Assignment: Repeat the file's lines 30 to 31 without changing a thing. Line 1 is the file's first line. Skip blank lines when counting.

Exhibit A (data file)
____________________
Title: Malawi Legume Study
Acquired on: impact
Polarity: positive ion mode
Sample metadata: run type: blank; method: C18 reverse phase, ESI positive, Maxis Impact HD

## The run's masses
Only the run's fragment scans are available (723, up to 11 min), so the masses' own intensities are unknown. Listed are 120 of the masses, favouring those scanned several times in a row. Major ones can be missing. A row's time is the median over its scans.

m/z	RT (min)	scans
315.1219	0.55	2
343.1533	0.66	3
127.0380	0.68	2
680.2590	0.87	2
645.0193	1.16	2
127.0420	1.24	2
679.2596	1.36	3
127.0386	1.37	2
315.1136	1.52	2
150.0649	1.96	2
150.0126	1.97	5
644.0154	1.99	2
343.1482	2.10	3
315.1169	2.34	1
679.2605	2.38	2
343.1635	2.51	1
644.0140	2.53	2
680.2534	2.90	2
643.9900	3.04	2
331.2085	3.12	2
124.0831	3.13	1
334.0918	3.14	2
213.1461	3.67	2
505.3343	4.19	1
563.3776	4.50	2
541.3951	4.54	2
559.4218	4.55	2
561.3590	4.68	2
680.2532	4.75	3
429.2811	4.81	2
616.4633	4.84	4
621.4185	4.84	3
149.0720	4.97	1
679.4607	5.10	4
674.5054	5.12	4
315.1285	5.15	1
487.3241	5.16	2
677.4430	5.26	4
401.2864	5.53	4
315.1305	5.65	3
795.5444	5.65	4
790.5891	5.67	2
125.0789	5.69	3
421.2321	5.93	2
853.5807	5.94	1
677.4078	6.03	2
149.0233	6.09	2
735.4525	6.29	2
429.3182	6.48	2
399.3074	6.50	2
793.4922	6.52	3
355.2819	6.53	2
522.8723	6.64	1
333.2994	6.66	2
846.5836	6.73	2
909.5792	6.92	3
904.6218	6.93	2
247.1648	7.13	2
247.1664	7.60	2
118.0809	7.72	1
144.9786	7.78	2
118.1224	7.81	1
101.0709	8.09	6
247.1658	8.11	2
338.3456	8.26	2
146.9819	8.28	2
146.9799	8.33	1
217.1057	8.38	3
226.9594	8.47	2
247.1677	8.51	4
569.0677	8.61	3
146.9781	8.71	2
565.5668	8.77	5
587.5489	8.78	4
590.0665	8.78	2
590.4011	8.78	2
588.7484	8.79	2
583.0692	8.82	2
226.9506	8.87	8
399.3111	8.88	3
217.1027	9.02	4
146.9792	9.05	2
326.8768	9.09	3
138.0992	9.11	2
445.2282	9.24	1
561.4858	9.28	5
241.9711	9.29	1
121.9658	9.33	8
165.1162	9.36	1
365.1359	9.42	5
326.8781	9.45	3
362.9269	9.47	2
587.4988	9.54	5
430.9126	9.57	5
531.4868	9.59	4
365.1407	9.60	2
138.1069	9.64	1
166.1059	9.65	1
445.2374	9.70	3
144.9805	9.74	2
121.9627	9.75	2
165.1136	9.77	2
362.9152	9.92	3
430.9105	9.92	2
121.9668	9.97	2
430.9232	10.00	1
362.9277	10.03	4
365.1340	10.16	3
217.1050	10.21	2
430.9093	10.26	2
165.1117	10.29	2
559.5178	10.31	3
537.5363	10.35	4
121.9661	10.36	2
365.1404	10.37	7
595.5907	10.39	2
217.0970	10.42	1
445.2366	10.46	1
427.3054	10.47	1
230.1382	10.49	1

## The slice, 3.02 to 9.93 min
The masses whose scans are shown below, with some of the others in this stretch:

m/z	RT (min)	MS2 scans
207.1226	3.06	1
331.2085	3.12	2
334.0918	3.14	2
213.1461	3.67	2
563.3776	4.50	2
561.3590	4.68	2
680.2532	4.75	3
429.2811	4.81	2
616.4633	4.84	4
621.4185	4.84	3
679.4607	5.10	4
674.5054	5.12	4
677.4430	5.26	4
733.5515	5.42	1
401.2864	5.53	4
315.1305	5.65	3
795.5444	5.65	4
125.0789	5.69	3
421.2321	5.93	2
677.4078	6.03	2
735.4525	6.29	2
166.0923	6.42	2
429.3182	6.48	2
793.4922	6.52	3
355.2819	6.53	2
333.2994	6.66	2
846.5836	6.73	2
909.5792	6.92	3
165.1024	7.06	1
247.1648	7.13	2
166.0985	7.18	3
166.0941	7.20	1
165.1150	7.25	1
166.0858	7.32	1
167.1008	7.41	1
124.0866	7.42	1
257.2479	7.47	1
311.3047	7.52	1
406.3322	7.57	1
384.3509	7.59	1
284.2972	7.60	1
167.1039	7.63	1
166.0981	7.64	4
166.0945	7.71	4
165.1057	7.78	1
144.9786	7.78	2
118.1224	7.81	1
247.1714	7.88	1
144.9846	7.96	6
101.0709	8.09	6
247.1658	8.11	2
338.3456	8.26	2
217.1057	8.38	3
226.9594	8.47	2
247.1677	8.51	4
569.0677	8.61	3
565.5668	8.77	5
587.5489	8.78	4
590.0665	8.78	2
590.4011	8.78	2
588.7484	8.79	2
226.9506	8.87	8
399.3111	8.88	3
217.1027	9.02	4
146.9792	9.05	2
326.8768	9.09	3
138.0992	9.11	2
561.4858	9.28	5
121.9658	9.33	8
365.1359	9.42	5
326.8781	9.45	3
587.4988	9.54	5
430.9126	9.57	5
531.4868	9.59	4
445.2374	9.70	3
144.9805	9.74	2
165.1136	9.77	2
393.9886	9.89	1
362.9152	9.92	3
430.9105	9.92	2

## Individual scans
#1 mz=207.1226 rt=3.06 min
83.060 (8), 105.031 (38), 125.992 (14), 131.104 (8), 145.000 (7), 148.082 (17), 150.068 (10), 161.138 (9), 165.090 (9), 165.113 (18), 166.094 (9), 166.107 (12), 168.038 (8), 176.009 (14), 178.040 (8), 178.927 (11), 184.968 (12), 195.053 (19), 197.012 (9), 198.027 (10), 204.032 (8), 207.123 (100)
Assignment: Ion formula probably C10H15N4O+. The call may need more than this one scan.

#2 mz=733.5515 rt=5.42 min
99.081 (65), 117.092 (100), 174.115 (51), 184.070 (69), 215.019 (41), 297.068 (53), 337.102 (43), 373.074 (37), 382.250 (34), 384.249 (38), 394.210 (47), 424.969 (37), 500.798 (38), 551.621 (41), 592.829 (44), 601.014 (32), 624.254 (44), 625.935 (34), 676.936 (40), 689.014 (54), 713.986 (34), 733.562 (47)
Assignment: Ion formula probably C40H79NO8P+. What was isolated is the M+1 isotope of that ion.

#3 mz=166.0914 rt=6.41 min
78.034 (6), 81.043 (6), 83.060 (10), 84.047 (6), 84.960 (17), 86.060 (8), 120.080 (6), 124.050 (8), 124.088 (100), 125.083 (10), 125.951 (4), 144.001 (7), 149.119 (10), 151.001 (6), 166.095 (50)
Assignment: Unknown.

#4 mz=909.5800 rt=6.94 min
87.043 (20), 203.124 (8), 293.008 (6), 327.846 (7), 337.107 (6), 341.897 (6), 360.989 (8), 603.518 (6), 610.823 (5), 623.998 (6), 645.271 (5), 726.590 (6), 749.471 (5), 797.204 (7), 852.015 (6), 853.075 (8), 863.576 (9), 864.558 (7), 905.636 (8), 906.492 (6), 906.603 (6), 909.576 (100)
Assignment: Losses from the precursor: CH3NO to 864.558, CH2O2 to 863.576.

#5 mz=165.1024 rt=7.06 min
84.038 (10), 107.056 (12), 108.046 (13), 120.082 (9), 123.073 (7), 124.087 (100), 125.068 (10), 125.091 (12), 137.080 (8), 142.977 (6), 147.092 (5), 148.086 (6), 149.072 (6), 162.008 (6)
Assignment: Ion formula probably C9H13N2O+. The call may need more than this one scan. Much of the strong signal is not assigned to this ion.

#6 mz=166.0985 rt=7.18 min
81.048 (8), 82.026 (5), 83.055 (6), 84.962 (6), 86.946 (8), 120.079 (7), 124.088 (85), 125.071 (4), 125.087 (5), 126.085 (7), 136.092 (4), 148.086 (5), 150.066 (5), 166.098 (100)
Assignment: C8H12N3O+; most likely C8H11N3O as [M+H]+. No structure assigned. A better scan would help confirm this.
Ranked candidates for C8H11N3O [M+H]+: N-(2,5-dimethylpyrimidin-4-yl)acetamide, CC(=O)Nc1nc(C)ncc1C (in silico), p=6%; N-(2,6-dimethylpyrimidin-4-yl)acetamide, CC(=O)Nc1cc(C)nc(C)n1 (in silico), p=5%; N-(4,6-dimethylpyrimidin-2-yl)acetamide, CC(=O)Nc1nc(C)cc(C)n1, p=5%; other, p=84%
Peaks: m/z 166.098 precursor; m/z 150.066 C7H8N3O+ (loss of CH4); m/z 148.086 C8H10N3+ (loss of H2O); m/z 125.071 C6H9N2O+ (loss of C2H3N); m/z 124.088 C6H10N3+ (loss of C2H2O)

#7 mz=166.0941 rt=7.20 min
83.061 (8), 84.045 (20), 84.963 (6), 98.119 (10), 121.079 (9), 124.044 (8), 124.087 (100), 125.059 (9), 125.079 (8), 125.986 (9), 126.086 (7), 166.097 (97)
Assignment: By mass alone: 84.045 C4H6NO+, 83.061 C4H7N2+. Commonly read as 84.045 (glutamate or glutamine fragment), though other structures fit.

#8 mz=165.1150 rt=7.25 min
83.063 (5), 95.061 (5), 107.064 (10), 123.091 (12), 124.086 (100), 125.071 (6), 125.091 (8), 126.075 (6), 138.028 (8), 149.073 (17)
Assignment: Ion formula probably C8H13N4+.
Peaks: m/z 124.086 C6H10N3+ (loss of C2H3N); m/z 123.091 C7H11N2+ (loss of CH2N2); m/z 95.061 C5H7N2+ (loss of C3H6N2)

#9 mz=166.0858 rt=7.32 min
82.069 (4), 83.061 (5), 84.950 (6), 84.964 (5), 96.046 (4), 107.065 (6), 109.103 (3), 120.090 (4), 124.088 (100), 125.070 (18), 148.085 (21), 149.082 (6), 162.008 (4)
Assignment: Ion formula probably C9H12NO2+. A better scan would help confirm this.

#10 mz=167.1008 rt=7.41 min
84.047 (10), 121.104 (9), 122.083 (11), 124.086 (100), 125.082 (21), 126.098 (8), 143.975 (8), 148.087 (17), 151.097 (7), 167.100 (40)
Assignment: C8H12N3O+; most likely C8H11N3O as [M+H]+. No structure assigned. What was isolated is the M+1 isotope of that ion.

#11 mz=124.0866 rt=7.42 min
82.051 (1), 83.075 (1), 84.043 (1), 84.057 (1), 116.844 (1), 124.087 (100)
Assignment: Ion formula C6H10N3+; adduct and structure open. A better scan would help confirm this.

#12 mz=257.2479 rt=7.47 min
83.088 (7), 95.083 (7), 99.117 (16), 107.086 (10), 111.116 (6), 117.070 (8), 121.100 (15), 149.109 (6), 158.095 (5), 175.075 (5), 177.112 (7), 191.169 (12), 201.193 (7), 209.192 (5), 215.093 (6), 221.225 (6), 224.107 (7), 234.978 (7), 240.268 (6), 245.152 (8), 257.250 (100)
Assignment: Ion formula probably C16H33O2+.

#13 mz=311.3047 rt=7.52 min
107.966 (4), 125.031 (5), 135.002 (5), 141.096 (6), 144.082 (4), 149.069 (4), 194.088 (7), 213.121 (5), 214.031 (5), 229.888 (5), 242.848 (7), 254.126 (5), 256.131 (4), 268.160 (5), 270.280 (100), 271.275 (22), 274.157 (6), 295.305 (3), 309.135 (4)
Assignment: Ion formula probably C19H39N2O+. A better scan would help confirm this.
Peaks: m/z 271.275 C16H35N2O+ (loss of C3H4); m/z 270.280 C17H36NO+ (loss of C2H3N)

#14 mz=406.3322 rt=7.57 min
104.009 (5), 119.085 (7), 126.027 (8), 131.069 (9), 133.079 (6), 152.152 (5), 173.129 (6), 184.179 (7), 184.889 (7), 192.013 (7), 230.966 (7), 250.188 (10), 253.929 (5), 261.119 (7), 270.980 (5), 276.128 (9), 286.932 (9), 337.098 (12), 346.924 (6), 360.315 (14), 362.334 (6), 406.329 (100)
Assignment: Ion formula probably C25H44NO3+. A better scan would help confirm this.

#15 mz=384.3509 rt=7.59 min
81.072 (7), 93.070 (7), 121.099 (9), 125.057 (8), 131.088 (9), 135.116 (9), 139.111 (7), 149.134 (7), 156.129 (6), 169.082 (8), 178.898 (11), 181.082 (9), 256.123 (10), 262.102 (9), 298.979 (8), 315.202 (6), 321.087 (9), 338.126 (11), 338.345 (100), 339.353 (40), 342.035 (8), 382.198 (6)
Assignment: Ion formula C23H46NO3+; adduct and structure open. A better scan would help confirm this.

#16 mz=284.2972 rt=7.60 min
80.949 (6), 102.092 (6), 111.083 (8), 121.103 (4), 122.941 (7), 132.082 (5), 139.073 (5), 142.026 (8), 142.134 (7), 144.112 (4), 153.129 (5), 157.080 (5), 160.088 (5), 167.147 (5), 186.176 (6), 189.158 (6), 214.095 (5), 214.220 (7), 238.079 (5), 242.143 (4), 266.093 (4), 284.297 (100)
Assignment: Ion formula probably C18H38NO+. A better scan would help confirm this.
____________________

213.1461	3.67	2
505.3343	4.19	1